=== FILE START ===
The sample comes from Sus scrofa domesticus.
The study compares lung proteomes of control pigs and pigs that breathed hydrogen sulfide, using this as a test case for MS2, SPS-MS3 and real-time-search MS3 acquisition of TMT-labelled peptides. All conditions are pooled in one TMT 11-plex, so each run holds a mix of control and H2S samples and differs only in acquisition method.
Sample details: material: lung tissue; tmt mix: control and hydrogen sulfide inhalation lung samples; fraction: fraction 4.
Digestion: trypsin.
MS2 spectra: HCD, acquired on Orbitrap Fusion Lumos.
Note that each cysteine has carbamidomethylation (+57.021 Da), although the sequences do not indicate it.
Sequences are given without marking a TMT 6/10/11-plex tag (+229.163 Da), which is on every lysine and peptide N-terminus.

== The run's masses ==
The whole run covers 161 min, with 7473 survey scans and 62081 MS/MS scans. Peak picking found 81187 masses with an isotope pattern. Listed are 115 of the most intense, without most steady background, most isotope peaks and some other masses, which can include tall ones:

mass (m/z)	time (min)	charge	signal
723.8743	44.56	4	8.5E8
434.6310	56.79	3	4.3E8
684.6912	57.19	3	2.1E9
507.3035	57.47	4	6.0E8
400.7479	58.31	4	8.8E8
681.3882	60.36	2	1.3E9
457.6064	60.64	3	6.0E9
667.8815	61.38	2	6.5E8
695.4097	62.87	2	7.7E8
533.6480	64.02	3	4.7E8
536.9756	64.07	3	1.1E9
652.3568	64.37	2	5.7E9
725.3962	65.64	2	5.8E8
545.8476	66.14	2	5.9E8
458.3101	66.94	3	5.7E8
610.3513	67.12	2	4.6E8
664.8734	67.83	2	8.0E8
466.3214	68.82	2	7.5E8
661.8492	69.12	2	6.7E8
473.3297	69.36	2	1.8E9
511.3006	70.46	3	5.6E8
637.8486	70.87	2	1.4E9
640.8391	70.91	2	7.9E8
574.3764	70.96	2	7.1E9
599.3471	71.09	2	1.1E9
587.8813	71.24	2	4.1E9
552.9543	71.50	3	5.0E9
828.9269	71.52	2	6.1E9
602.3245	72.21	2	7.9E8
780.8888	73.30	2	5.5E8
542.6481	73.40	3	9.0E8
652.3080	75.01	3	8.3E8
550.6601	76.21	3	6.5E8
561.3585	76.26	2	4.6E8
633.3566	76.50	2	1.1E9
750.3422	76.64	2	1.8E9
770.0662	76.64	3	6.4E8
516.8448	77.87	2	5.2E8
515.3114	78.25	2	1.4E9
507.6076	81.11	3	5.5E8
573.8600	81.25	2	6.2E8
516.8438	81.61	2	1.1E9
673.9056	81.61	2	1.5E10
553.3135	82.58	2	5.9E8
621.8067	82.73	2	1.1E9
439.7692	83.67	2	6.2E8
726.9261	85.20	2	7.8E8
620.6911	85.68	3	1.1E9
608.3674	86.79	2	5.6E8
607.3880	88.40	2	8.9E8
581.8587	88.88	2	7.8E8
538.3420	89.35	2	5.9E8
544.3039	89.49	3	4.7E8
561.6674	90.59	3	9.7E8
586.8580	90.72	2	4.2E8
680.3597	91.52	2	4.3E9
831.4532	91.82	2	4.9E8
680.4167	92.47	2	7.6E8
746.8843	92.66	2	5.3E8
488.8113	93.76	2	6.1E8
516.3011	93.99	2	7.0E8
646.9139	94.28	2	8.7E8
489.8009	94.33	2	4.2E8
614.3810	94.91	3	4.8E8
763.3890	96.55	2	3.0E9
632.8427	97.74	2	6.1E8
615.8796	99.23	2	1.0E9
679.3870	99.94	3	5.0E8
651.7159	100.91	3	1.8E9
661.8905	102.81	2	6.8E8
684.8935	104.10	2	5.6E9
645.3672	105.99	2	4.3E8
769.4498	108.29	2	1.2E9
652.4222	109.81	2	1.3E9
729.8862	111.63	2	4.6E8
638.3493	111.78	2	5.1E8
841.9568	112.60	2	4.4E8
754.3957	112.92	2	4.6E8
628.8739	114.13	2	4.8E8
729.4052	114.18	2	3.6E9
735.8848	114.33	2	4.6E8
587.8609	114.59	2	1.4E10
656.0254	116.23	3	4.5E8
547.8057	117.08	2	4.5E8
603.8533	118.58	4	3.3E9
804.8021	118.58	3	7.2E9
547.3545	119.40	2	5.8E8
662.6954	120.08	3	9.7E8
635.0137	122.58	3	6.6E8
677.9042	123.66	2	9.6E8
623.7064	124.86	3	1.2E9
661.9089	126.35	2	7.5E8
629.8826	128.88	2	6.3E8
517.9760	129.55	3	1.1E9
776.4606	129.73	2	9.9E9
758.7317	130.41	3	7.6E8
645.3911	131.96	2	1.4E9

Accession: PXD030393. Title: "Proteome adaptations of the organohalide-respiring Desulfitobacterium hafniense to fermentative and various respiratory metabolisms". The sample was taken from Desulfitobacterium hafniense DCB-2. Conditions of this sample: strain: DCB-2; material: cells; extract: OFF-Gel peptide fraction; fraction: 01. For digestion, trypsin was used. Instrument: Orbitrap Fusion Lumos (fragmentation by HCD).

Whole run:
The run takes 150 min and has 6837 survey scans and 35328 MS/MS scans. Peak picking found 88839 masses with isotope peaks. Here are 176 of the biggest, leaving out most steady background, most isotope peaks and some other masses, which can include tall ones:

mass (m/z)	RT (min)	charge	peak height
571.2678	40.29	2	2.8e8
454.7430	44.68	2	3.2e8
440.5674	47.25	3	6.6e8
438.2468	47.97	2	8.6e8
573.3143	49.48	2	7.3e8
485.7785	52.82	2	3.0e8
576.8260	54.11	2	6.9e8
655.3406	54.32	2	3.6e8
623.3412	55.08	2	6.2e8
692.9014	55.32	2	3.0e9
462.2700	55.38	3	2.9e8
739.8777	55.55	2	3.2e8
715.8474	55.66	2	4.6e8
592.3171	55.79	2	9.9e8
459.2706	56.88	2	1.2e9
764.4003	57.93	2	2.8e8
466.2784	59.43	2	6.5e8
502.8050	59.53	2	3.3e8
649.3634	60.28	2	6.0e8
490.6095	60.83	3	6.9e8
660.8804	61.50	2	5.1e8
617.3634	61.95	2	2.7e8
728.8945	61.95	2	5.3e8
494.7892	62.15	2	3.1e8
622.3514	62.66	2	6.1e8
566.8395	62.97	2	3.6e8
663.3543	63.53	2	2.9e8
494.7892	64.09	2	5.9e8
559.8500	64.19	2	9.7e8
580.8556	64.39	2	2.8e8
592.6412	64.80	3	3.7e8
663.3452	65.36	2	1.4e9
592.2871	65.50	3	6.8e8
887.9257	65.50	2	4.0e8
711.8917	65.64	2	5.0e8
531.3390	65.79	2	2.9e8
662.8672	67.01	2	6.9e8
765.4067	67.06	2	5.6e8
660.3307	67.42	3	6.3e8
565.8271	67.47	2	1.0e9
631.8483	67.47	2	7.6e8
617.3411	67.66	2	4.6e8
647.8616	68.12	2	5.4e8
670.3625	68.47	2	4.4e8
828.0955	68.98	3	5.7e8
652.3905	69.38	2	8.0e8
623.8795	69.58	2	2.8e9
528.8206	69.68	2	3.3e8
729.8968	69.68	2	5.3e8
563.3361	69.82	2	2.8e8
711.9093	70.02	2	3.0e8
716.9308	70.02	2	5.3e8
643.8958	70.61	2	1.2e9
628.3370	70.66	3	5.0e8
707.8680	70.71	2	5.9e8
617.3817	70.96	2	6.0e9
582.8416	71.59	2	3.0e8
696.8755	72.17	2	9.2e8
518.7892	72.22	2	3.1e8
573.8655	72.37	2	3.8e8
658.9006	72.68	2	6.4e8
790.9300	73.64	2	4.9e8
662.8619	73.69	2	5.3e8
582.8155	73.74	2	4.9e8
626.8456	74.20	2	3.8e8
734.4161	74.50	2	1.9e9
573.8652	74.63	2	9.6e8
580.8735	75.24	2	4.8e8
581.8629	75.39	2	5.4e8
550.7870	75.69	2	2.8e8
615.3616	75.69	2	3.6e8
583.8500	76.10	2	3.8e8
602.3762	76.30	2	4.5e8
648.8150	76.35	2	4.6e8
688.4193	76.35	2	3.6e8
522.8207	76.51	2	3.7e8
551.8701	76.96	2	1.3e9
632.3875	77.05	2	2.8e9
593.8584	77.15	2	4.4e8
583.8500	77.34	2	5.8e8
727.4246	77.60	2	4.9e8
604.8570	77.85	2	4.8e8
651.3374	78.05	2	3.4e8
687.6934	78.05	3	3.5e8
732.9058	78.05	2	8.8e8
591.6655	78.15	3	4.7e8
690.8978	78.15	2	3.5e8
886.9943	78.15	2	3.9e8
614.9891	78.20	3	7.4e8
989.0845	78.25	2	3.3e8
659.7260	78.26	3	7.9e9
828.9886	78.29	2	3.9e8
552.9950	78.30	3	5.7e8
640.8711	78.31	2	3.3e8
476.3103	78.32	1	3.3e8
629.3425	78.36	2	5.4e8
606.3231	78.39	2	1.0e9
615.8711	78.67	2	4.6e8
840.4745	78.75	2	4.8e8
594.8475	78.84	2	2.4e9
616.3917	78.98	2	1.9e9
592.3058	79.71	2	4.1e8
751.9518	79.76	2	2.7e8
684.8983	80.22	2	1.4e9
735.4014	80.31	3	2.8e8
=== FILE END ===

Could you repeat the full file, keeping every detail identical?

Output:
The sample comes from Sus scrofa domesticus.
The study compares lung proteomes of control pigs and pigs that breathed hydrogen sulfide, using this as a test case for MS2, SPS-MS3 and real-time-search MS3 acquisition of TMT-labelled peptides. All conditions are pooled in one TMT 11-plex, so each run holds a mix of control and H2S samples and differs only in acquisition method.
Sample details: material: lung tissue; tmt mix: control and hydrogen sulfide inhalation lung samples; fraction: fraction 4.
Digestion: trypsin.
MS2 spectra: HCD, acquired on Orbitrap Fusion Lumos.
Note that each cysteine has carbamidomethylation (+57.021 Da), although the sequences do not indicate it.
Sequences are given without marking a TMT 6/10/11-plex tag (+229.163 Da), which is on every lysine and peptide N-terminus.

== The run's masses ==
The whole run covers 161 min, with 7473 survey scans and 62081 MS/MS scans. Peak picking found 81187 masses with an isotope pattern. Listed are 115 of the most intense, without most steady background, most isotope peaks and some other masses, which can include tall ones:

mass (m/z)	time (min)	charge	signal
723.8743	44.56	4	8.5E8
434.6310	56.79	3	4.3E8
684.6912	57.19	3	2.1E9
507.3035	57.47	4	6.0E8
400.7479	58.31	4	8.8E8
681.3882	60.36	2	1.3E9
457.6064	60.64	3	6.0E9
667.8815	61.38	2	6.5E8
695.4097	62.87	2	7.7E8
533.6480	64.02	3	4.7E8
536.9756	64.07	3	1.1E9
652.3568	64.37	2	5.7E9
725.3962	65.64	2	5.8E8
545.8476	66.14	2	5.9E8
458.3101	66.94	3	5.7E8
610.3513	67.12	2	4.6E8
664.8734	67.83	2	8.0E8
466.3214	68.82	2	7.5E8
661.8492	69.12	2	6.7E8
473.3297	69.36	2	1.8E9
511.3006	70.46	3	5.6E8
637.8486	70.87	2	1.4E9
640.8391	70.91	2	7.9E8
574.3764	70.96	2	7.1E9
599.3471	71.09	2	1.1E9
587.8813	71.24	2	4.1E9
552.9543	71.50	3	5.0E9
828.9269	71.52	2	6.1E9
602.3245	72.21	2	7.9E8
780.8888	73.30	2	5.5E8
542.6481	73.40	3	9.0E8
652.3080	75.01	3	8.3E8
550.6601	76.21	3	6.5E8
561.3585	76.26	2	4.6E8
633.3566	76.50	2	1.1E9
750.3422	76.64	2	1.8E9
770.0662	76.64	3	6.4E8
516.8448	77.87	2	5.2E8
515.3114	78.25	2	1.4E9
507.6076	81.11	3	5.5E8
573.8600	81.25	2	6.2E8
516.8438	81.61	2	1.1E9
673.9056	81.61	2	1.5E10
553.3135	82.58	2	5.9E8
621.8067	82.73	2	1.1E9
439.7692	83.67	2	6.2E8
726.9261	85.20	2	7.8E8
620.6911	85.68	3	1.1E9
608.3674	86.79	2	5.6E8
607.3880	88.40	2	8.9E8
581.8587	88.88	2	7.8E8
538.3420	89.35	2	5.9E8
544.3039	89.49	3	4.7E8
561.6674	90.59	3	9.7E8
586.8580	90.72	2	4.2E8
680.3597	91.52	2	4.3E9
831.4532	91.82	2	4.9E8
680.4167	92.47	2	7.6E8
746.8843	92.66	2	5.3E8
488.8113	93.76	2	6.1E8
516.3011	93.99	2	7.0E8
646.9139	94.28	2	8.7E8
489.8009	94.33	2	4.2E8
614.3810	94.91	3	4.8E8
763.3890	96.55	2	3.0E9
632.8427	97.74	2	6.1E8
615.8796	99.23	2	1.0E9
679.3870	99.94	3	5.0E8
651.7159	100.91	3	1.8E9
661.8905	102.81	2	6.8E8
684.8935	104.10	2	5.6E9
645.3672	105.99	2	4.3E8
769.4498	108.29	2	1.2E9
652.4222	109.81	2	1.3E9
729.8862	111.63	2	4.6E8
638.3493	111.78	2	5.1E8
841.9568	112.60	2	4.4E8
754.3957	112.92	2	4.6E8
628.8739	114.13	2	4.8E8
729.4052	114.18	2	3.6E9
735.8848	114.33	2	4.6E8
587.8609	114.59	2	1.4E10
656.0254	116.23	3	4.5E8
547.8057	117.08	2	4.5E8
603.8533	118.58	4	3.3E9
804.8021	118.58	3	7.2E9
547.3545	119.40	2	5.8E8
662.6954	120.08	3	9.7E8
635.0137	122.58	3	6.6E8
677.9042	123.66	2	9.6E8
623.7064	124.86	3	1.2E9
661.9089	126.35	2	7.5E8
629.8826	128.88	2	6.3E8
517.9760	129.55	3	1.1E9
776.4606	129.73	2	9.9E9
758.7317	130.41	3	7.6E8
645.3911	131.96	2	1.4E9

Accession: PXD030393. Title: "Proteome adaptations of the organohalide-respiring Desulfitobacterium hafniense to fermentative and various respiratory metabolisms". The sample was taken from Desulfitobacterium hafniense DCB-2. Conditions of this sample: strain: DCB-2; material: cells; extract: OFF-Gel peptide fraction; fraction: 01. For digestion, trypsin was used. Instrument: Orbitrap Fusion Lumos (fragmentation by HCD).

Whole run:
The run takes 150 min and has 6837 survey scans and 35328 MS/MS scans. Peak picking found 88839 masses with isotope peaks. Here are 176 of the biggest, leaving out most steady background, most isotope peaks and some other masses, which can include tall ones:

mass (m/z)	RT (min)	charge	peak height
571.2678	40.29	2	2.8e8
454.7430	44.68	2	3.2e8
440.5674	47.25	3	6.6e8
438.2468	47.97	2	8.6e8
573.3143	49.48	2	7.3e8
485.7785	52.82	2	3.0e8
576.8260	54.11	2	6.9e8
655.3406	54.32	2	3.6e8
623.3412	55.08	2	6.2e8
692.9014	55.32	2	3.0e9
462.2700	55.38	3	2.9e8
739.8777	55.55	2	3.2e8
715.8474	55.66	2	4.6e8
592.3171	55.79	2	9.9e8
459.2706	56.88	2	1.2e9
764.4003	57.93	2	2.8e8
466.2784	59.43	2	6.5e8
502.8050	59.53	2	3.3e8
649.3634	60.28	2	6.0e8
490.6095	60.83	3	6.9e8
660.8804	61.50	2	5.1e8
617.3634	61.95	2	2.7e8
728.8945	61.95	2	5.3e8
494.7892	62.15	2	3.1e8
622.3514	62.66	2	6.1e8
566.8395	62.97	2	3.6e8
663.3543	63.53	2	2.9e8
494.7892	64.09	2	5.9e8
559.8500	64.19	2	9.7e8
580.8556	64.39	2	2.8e8
592.6412	64.80	3	3.7e8
663.3452	65.36	2	1.4e9
592.2871	65.50	3	6.8e8
887.9257	65.50	2	4.0e8
711.8917	65.64	2	5.0e8
531.3390	65.79	2	2.9e8
662.8672	67.01	2	6.9e8
765.4067	67.06	2	5.6e8
660.3307	67.42	3	6.3e8
565.8271	67.47	2	1.0e9
631.8483	67.47	2	7.6e8
617.3411	67.66	2	4.6e8
647.8616	68.12	2	5.4e8
670.3625	68.47	2	4.4e8
828.0955	68.98	3	5.7e8
652.3905	69.38	2	8.0e8
623.8795	69.58	2	2.8e9
528.8206	69.68	2	3.3e8
729.8968	69.68	2	5.3e8
563.3361	69.82	2	2.8e8
711.9093	70.02	2	3.0e8
716.9308	70.02	2	5.3e8
643.8958	70.61	2	1.2e9
628.3370	70.66	3	5.0e8
707.8680	70.71	2	5.9e8
617.3817	70.96	2	6.0e9
582.8416	71.59	2	3.0e8
696.8755	72.17	2	9.2e8
518.7892	72.22	2	3.1e8
573.8655	72.37	2	3.8e8
658.9006	72.68	2	6.4e8
790.9300	73.64	2	4.9e8
662.8619	73.69	2	5.3e8
582.8155	73.74	2	4.9e8
626.8456	74.20	2	3.8e8
734.4161	74.50	2	1.9e9
573.8652	74.63	2	9.6e8
580.8735	75.24	2	4.8e8
581.8629	75.39	2	5.4e8
550.7870	75.69	2	2.8e8
615.3616	75.69	2	3.6e8
583.8500	76.10	2	3.8e8
602.3762	76.30	2	4.5e8
648.8150	76.35	2	4.6e8
688.4193	76.35	2	3.6e8
522.8207	76.51	2	3.7e8
551.8701	76.96	2	1.3e9
632.3875	77.05	2	2.8e9
593.8584	77.15	2	4.4e8
583.8500	77.34	2	5.8e8
727.4246	77.60	2	4.9e8
604.8570	77.85	2	4.8e8
651.3374	78.05	2	3.4e8
687.6934	78.05	3	3.5e8
732.9058	78.05	2	8.8e8
591.6655	78.15	3	4.7e8
690.8978	78.15	2	3.5e8
886.9943	78.15	2	3.9e8
614.9891	78.20	3	7.4e8
989.0845	78.25	2	3.3e8
659.7260	78.26	3	7.9e9
828.9886	78.29	2	3.9e8
552.9950	78.30	3	5.7e8
640.8711	78.31	2	3.3e8
476.3103	78.32	1	3.3e8
629.3425	78.36	2	5.4e8
606.3231	78.39	2	1.0e9
615.8711	78.67	2	4.6e8
840.4745	78.75	2	4.8e8
594.8475	78.84	2	2.4e9
616.3917	78.98	2	1.9e9
592.3058	79.71	2	4.1e8
751.9518	79.76	2	2.7e8
684.8983	80.22	2	1.4e9
735.4014	80.31	3	2.8e8